Mueller mountain births Papadopoulos mouse

Published 8:19 am Wednesday, September 12, 2018

“The Mountain in Labour” is one of the fables credited to the Greek storyteller Aesop in the 6th Century BCE.

“The Mountain in Labour” was described later in a four-line Latin poem by Phaedrus, a first-century Roman fabulist. Phaedrus wrote “a mountain had gone into labour and was groaning terribly. Such rumours excited great expectations all over the country. In the end, however, the mountain gave birth to a mouse.”

The great 19th-century political cartoonist and caricaturist, Thomas Nast, the scourge of Boss Tweed and Tammany Hall, produced a famous cartoon satirizing Horace Greeley and his supporters in the 1872 presidential election. It depicted Greeley as a mouse emerging from a mountainous pile of mud labeled “Liberal Mountain.”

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Last Friday, Mount Robert Mueller gave birth to a mouse named George.

U.S. District Court Judge Randolph Moss sentenced George Papadopoulos to 14 days in prison for lying to Special Counsel Robert Mueller’s FBI investigators when asked if he had met with the mysterious London-based university professor Joseph Misfud.

In a recent interview with ABC’s George Stephanopoulos, Papadopoulos said he never knew about the claim that Russia had Hillary Clinton’s emails until told by Misfud in London in a meeting arranged by FBI-paid informant, Cambridge University professor Stephen Halper.

In other words, Papadopoulos was set up by the FBI. When the FISA warrants are declassified and made public, they will show that Carter Page was also set up by the FBI and Department of Justice. And, according to stories last Sunday in British newspapers The Mirror and The Sun, Misfud has disappeared.

Another mouse is former Skadden Arps attorney and Dutch national Alex van der Zwaan, who admitted to lying to federal investigators about his contacts with Paul Manafort partner Rick Gates. Van der Zwann was sentenced in April to 30 days in prison.

Retired General Mike Flynn pleaded guilty in December  2017 to lying to FBI investigators about his discussions with Russian diplomats after President Donald Trump was elected but before his inauguration. Flynn, who has yet to be sentenced, has attempted to withdraw his guilty plea in light of the post-plea exculpatory admission that the FBI agents who interviewed Flynn found the General to be truthful. Mueller’s alleged conflicts of interest and alleged irregularities in the appointment of Mueller by the U.S. Department of Justice First Assistant Rod Rosenstein have also been raised by Flynn’s lawyers as grounds for withdrawing the plea.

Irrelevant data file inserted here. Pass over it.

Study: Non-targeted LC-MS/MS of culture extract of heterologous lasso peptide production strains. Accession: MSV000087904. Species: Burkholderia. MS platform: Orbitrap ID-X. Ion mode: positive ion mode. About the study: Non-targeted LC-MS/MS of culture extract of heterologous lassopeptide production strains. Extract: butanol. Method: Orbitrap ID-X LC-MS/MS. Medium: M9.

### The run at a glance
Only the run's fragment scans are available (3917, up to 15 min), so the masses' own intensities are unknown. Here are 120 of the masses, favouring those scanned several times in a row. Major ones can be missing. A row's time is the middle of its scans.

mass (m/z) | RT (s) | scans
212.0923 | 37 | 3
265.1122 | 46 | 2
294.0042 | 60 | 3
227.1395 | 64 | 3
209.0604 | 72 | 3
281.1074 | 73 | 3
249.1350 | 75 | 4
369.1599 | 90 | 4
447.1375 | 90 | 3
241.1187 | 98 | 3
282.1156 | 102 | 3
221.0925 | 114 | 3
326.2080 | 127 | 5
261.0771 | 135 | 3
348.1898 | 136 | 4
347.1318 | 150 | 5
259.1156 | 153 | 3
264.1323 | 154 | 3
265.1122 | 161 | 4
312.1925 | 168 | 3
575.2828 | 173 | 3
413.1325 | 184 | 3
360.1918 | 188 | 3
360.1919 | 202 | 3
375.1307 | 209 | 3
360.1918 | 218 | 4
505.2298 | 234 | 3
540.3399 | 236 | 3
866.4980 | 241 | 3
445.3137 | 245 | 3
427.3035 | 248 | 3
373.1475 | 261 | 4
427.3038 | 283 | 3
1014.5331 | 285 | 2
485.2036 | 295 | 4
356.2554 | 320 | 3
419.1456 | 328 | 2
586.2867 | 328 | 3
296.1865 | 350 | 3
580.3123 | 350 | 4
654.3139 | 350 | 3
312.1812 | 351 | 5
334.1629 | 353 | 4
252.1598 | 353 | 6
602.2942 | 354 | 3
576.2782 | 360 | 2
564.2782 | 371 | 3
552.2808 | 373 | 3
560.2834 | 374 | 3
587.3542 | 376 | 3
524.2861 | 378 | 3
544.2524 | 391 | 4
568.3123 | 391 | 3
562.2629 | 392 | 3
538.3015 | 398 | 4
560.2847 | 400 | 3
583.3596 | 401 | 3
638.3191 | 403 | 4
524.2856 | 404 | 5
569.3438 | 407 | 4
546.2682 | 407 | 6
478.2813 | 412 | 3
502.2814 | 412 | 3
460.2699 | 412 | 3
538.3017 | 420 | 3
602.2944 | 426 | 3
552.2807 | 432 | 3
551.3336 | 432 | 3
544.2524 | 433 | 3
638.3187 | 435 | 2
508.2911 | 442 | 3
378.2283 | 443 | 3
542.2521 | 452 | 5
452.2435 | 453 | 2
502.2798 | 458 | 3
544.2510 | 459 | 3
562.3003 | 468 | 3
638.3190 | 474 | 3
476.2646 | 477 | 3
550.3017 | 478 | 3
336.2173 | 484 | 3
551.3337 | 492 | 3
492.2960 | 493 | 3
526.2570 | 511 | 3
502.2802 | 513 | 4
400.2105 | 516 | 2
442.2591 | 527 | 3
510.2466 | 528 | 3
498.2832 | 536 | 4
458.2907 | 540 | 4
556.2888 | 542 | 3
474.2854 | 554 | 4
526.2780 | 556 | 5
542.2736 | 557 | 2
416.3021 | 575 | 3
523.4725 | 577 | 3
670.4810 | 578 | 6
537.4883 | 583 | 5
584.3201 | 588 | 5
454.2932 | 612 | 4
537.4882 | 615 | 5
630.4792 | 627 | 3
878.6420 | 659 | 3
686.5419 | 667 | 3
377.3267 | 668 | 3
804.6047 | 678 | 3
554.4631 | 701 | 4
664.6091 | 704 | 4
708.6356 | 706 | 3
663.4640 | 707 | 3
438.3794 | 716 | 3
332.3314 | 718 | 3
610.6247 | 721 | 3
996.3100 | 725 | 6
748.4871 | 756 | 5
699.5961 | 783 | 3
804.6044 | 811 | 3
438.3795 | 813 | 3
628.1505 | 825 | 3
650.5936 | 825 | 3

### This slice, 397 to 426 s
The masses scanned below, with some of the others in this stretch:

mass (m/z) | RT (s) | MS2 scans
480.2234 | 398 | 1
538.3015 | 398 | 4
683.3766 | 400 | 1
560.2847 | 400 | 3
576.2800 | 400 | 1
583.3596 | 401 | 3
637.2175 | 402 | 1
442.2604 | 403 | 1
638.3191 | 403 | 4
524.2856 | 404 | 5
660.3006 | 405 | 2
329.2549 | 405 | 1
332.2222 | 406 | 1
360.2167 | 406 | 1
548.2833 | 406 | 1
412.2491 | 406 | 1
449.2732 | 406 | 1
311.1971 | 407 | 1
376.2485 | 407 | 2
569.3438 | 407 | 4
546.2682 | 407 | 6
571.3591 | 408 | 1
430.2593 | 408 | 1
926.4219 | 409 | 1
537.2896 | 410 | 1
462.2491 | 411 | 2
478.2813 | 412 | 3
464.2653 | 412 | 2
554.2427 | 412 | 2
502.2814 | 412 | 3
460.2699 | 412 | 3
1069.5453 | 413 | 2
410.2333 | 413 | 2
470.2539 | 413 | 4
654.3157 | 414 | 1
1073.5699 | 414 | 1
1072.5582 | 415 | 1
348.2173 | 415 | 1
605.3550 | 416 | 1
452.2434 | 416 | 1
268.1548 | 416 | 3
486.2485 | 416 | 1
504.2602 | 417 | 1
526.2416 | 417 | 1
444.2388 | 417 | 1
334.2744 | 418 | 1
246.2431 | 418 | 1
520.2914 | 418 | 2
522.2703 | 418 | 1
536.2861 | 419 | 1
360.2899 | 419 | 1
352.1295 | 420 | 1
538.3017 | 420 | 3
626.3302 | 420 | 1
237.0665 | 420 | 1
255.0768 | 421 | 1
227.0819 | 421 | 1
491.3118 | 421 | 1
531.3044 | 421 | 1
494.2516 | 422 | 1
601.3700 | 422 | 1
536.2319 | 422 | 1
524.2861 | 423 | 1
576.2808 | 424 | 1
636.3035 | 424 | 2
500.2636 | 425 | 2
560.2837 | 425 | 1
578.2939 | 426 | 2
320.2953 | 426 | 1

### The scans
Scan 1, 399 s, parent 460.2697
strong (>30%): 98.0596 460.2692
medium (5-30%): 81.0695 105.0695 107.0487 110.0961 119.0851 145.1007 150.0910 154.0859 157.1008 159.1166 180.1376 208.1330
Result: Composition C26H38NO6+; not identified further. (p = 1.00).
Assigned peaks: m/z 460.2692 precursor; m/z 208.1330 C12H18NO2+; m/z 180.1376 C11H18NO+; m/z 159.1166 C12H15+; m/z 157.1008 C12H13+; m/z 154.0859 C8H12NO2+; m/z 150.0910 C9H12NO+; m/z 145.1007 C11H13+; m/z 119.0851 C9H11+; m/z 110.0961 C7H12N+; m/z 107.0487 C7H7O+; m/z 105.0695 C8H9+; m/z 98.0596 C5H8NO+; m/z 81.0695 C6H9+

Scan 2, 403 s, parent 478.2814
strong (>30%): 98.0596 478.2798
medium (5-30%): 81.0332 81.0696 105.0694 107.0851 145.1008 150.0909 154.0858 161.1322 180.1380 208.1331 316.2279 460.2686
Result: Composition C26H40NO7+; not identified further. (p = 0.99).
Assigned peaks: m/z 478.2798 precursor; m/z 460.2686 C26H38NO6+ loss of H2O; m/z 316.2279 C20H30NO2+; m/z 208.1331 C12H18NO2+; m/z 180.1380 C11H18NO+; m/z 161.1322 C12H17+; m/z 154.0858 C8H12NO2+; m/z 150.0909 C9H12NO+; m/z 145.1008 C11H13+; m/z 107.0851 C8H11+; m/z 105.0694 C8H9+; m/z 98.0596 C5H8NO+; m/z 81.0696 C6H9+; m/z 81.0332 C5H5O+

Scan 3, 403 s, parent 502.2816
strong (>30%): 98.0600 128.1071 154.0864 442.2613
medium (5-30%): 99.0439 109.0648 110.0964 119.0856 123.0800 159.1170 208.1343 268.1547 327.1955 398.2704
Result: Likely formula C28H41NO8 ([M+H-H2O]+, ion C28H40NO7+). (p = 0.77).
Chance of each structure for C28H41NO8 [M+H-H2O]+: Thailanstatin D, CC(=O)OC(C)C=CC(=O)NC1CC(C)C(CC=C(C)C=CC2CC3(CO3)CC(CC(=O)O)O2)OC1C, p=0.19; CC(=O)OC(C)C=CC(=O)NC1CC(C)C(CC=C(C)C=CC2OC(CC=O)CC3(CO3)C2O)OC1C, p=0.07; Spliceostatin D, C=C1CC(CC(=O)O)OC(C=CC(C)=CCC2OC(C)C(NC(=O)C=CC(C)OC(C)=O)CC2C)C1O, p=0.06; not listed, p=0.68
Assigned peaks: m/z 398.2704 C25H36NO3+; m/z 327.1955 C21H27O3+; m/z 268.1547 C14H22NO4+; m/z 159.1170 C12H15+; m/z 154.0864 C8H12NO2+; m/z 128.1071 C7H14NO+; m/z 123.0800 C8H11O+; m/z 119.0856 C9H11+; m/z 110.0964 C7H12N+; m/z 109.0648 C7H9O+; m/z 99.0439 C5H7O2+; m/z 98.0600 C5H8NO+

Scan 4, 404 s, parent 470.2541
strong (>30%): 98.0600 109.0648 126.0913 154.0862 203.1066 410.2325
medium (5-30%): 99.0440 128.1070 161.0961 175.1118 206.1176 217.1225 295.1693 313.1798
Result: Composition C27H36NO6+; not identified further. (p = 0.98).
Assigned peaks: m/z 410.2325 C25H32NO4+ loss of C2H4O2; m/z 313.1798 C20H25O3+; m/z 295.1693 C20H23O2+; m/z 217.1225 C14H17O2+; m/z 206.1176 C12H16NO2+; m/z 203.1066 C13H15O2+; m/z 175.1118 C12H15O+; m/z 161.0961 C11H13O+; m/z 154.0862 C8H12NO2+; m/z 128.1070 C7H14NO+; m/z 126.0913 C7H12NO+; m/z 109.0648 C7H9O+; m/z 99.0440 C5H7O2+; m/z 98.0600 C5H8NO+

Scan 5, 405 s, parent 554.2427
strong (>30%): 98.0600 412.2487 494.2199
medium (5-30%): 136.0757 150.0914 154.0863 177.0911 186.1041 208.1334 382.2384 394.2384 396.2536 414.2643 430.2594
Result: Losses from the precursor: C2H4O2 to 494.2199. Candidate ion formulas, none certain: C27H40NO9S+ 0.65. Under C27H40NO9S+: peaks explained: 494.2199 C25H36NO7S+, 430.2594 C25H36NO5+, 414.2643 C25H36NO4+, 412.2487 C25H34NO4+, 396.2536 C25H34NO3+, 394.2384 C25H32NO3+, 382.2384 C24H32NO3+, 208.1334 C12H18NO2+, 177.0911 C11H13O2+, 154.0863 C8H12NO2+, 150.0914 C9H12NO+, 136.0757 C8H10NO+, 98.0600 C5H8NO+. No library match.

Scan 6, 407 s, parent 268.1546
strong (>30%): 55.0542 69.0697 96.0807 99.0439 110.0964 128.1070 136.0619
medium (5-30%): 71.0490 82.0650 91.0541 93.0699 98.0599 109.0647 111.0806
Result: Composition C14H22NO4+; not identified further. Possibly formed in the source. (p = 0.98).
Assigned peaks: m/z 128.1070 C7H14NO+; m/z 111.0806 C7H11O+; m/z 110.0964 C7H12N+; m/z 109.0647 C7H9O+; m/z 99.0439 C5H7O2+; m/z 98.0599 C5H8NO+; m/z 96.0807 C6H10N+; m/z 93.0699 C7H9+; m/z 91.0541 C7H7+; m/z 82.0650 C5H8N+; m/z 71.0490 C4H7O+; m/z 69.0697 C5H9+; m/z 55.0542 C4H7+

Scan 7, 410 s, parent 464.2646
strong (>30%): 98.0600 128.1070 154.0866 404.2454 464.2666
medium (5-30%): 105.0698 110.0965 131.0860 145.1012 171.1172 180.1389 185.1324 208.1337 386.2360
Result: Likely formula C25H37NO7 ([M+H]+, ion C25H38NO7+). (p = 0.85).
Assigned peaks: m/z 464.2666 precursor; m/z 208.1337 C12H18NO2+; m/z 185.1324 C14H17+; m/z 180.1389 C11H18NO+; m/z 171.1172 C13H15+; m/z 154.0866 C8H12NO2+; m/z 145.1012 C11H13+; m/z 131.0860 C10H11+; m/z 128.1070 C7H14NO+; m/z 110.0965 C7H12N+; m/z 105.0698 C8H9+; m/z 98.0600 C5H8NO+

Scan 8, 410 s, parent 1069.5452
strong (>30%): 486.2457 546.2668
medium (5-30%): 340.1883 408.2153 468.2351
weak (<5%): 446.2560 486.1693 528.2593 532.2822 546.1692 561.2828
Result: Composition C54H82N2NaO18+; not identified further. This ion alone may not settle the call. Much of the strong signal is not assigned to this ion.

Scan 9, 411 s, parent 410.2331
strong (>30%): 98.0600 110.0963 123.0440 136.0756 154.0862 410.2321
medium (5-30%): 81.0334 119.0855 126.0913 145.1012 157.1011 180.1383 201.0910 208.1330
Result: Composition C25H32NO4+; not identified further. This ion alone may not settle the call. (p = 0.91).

In addition to these three mice (Papadopoulos, Van der Zwann and Flynn) pleading guilty to the “process” crimes of lying to federal investigators, in August Mueller’s prosecutors convicted Paul Manafort of evading taxes from 2010 through 2014. Manafort was named Trump Campaign Chairman on May 19, 2016, and resigned on Aug. 19, 2016, two years after the tax evasion in question.

Manafort is a Mueller mouse as well. The tax evasion convictions and the criminal allegations Manafort will face in his second trial have nothing to do with President Trump’s campaign.

Through May 31 of this year, even the left-leaning Politifact conceded that the direct and indirect cost of the Mueller probe through May 31 was at least $17.9 million. Add to that the costs of the three-week Manafort trial in August and the ongoing direct and indirect costs of the investigation, the price tag must be approaching $30 million by mid-September.

General Flynn had to sell his house in Alexandria, Va. to pay his legal bills. Papadopoulos and van der Zwann have had their careers and finances irreparably damaged by Mueller’s strong-arm tactics.

Mount Mueller and the mainstream media, eager to vilify anyone remotely connected to the Trump campaign, have sensationalized Russian collusion and obstruction allegations, creating great expectations in their believers.

Maybe they should take a lesson from another of Aesop’s fables, “The Boy Who Cried Wolf.”

Michael Henry writes in Oxford and can be reached at